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Root crops

by cfastie | | 4,882 views | 0 comments |

Read more: publiclab.org/n/9859


Image above: The last of the carrots and potatoes were harvested today. The Brussels sprouts will keep better on the plants as long as they are protected from temperatures much below 20° F.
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I have certainly belabored the point, but today I dug up another good demonstration of how different Infragram filters discriminate among plant pigments. What better way to illustrate the spectral absorption of carotenoids than with their namesake carrots. The carrot and potato beds have been mulched with hay, but today might have been my last chance to harvest them before the ground freezes deeply.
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Pots6pan27k.jpg
Photos of the scene with Powershot A2200s modified with a Wratten 25A or Schott BG3 filter (left), false color IR images (middle), and NDVI images (right).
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In the Wratten 25A NDVI image several things have NDVI values below zero (blue): the carrots, potatoes, plastic sled, sled rope, stone, and some Brussels sprouts leaf stems. None of those things is photosynthesizing, so that is a good result. In the BG3 NDVI image, only the sled is blue, and the carrot tops are the same color as the carrot roots. The carrot tops (with chlorophylls) and the carrot roots (with carotenoids) are both absorbing at the blue end of the spectrum where the BG3 NDVI images get their visible light information. So they look the same in those NDVI images. In general, the BG3 images do a poorer job discriminating between green plants and things that are not green plants.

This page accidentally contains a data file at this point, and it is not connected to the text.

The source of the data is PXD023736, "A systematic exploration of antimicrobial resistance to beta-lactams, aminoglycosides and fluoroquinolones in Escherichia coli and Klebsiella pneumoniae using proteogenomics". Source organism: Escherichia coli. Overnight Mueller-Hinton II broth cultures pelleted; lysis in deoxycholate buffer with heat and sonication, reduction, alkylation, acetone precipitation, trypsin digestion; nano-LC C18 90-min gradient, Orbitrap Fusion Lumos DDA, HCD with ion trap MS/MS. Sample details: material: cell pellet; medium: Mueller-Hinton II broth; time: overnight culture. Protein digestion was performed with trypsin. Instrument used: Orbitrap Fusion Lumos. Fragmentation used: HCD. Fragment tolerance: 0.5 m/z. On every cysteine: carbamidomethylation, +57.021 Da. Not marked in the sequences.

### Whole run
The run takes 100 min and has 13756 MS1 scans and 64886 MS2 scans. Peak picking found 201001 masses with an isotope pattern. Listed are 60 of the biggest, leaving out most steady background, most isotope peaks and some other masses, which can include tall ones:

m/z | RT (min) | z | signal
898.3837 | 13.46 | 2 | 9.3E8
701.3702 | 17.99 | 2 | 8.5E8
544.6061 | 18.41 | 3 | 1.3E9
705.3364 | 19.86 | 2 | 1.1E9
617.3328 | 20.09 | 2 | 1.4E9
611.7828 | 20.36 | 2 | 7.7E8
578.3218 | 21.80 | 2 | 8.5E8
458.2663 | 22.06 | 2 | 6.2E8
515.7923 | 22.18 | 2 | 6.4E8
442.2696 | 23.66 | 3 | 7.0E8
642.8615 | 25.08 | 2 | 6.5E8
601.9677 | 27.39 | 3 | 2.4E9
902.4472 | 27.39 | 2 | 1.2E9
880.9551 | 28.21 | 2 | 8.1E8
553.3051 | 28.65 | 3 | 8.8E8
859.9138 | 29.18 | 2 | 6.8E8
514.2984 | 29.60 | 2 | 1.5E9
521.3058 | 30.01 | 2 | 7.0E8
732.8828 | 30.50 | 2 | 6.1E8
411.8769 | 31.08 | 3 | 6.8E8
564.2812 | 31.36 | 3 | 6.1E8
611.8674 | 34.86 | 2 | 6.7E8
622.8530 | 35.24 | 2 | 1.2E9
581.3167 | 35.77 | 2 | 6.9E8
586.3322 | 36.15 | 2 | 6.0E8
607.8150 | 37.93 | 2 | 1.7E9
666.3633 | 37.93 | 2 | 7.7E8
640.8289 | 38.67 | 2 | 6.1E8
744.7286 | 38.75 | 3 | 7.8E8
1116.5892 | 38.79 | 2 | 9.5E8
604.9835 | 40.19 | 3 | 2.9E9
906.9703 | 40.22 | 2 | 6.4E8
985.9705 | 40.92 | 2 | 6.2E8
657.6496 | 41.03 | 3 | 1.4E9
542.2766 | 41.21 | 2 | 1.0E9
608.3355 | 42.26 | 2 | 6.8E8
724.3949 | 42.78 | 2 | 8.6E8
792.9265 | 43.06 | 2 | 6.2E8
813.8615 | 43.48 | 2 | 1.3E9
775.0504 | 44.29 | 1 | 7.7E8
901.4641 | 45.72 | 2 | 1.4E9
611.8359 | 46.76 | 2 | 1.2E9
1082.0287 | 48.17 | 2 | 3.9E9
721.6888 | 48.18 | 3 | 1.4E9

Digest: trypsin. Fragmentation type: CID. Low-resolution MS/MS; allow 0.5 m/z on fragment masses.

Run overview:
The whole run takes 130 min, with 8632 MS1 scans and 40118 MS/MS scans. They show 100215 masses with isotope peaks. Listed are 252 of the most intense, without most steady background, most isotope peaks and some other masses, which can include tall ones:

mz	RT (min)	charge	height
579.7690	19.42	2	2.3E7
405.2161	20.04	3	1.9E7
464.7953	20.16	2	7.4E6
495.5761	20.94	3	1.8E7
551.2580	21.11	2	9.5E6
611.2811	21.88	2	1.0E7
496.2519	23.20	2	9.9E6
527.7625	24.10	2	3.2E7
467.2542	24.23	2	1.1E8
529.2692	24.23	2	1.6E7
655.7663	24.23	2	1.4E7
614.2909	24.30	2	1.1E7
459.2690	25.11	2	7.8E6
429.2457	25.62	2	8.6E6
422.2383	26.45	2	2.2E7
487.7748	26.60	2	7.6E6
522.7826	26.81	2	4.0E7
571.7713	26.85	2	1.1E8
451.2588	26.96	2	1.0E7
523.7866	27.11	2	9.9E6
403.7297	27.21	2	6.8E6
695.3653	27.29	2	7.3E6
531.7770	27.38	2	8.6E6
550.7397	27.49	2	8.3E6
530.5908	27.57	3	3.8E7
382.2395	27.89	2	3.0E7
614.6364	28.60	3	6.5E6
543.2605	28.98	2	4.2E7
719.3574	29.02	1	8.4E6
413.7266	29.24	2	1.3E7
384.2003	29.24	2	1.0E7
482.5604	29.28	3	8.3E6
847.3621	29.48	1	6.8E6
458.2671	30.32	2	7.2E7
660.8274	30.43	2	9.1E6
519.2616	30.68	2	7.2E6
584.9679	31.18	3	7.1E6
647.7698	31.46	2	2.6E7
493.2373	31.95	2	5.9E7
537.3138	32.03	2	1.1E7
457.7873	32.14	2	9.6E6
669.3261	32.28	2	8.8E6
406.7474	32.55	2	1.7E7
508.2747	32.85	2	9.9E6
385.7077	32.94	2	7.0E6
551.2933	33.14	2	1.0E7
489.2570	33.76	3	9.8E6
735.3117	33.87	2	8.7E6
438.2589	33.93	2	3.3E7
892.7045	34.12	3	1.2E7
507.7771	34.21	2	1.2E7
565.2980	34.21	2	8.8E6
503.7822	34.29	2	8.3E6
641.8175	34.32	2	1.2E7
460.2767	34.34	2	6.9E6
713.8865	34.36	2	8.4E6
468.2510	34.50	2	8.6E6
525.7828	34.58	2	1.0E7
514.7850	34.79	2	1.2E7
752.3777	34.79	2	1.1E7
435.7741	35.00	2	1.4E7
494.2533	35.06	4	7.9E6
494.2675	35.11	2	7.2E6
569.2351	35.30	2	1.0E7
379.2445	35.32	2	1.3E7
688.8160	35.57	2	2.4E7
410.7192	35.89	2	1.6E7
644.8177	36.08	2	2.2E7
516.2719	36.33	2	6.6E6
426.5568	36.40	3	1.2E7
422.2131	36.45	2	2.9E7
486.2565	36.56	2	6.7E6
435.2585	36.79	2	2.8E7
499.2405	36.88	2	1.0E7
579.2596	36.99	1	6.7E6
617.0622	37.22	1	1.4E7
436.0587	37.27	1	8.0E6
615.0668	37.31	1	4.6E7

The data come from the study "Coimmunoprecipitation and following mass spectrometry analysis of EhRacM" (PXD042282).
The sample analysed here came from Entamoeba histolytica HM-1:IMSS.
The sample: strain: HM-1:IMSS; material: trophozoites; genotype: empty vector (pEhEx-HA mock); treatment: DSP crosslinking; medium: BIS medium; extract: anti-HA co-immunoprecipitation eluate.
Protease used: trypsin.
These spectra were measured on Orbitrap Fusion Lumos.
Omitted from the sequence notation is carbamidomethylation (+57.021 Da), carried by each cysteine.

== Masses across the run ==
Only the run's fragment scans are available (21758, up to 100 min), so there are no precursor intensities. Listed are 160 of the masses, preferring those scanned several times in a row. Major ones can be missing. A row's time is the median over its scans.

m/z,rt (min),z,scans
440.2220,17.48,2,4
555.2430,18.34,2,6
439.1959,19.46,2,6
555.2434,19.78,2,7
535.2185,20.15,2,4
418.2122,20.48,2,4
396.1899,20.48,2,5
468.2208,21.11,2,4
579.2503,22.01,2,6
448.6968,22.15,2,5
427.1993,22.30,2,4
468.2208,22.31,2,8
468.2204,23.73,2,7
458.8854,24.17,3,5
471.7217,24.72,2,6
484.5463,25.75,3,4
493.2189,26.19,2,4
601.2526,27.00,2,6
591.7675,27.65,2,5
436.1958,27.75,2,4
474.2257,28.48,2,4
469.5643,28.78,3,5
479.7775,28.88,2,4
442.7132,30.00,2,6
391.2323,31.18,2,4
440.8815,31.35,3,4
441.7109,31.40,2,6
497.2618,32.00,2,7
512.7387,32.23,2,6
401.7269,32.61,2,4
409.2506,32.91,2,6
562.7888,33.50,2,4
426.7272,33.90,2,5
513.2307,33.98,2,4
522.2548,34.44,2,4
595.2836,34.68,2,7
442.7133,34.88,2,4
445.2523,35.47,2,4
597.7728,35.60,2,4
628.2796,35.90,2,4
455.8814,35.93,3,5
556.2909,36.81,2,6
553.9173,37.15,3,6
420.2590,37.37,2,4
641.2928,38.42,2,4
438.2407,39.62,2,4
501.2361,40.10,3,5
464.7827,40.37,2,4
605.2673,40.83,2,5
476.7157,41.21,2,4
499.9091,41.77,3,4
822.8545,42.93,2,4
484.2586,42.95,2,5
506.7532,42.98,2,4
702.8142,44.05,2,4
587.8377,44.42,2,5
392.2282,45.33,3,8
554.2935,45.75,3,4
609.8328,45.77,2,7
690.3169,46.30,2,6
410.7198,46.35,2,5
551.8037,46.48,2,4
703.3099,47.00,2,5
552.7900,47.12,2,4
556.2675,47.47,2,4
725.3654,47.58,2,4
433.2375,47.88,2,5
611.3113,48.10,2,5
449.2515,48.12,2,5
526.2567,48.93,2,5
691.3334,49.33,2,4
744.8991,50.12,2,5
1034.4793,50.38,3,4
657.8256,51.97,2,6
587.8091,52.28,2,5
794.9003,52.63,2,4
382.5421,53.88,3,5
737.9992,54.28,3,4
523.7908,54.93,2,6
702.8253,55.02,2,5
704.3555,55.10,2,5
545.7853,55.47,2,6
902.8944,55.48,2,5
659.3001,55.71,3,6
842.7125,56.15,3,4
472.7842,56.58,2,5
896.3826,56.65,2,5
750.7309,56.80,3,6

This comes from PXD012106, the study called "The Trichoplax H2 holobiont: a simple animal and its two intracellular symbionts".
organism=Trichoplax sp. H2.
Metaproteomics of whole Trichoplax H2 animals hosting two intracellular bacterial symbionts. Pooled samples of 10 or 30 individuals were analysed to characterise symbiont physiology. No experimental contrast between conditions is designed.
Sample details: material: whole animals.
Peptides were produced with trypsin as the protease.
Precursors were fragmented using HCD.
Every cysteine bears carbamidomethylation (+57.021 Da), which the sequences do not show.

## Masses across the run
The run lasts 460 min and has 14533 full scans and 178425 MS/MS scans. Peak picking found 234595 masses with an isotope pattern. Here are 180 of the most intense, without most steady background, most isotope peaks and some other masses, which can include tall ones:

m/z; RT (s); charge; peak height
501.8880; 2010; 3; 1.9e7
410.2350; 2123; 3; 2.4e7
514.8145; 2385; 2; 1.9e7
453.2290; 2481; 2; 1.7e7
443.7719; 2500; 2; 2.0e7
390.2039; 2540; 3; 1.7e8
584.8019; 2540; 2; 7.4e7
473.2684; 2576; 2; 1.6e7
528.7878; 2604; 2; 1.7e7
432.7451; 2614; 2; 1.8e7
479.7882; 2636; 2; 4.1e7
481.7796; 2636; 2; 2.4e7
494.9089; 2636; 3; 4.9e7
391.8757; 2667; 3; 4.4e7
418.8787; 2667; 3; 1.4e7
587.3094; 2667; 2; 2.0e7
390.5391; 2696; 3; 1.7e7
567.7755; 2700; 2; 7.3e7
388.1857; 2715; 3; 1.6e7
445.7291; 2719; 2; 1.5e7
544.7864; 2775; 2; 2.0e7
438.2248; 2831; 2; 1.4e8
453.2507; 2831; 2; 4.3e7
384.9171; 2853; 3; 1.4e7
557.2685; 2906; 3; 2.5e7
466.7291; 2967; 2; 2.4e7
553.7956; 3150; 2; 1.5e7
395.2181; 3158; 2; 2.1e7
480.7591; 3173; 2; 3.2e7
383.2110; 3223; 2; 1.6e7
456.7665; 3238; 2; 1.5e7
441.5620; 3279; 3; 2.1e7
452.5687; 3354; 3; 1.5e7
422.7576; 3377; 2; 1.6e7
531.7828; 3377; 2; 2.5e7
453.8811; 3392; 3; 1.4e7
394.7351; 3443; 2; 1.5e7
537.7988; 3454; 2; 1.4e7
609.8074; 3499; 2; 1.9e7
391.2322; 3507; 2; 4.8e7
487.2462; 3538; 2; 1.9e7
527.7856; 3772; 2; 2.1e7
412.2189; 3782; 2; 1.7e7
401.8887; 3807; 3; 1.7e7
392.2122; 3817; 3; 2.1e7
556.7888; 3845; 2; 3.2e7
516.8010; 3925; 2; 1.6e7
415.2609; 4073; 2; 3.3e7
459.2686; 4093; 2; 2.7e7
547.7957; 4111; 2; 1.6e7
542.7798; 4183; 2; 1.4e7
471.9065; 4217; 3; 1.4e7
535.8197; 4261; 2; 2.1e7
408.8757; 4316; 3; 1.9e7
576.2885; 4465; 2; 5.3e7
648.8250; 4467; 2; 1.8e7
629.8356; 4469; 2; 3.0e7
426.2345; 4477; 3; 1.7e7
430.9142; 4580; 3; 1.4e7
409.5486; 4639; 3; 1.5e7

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Both NDVI images do a poor job discriminating between freshly turned bare soil (on the right) and the green leaves of Brussels sprouts. I'm not sure whether soil mimicking plants is a common failure of NDVI.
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PotHarv3pan25k.jpg
Today was third time I dug potatoes out of this little bed. This is the best spud production I have ever achieved, probably due to three factors: plenty of rain, minimal consumption by voles, and a fertile bed (I often plant potatoes in the least fertile beds because I really don't need this many potatoes).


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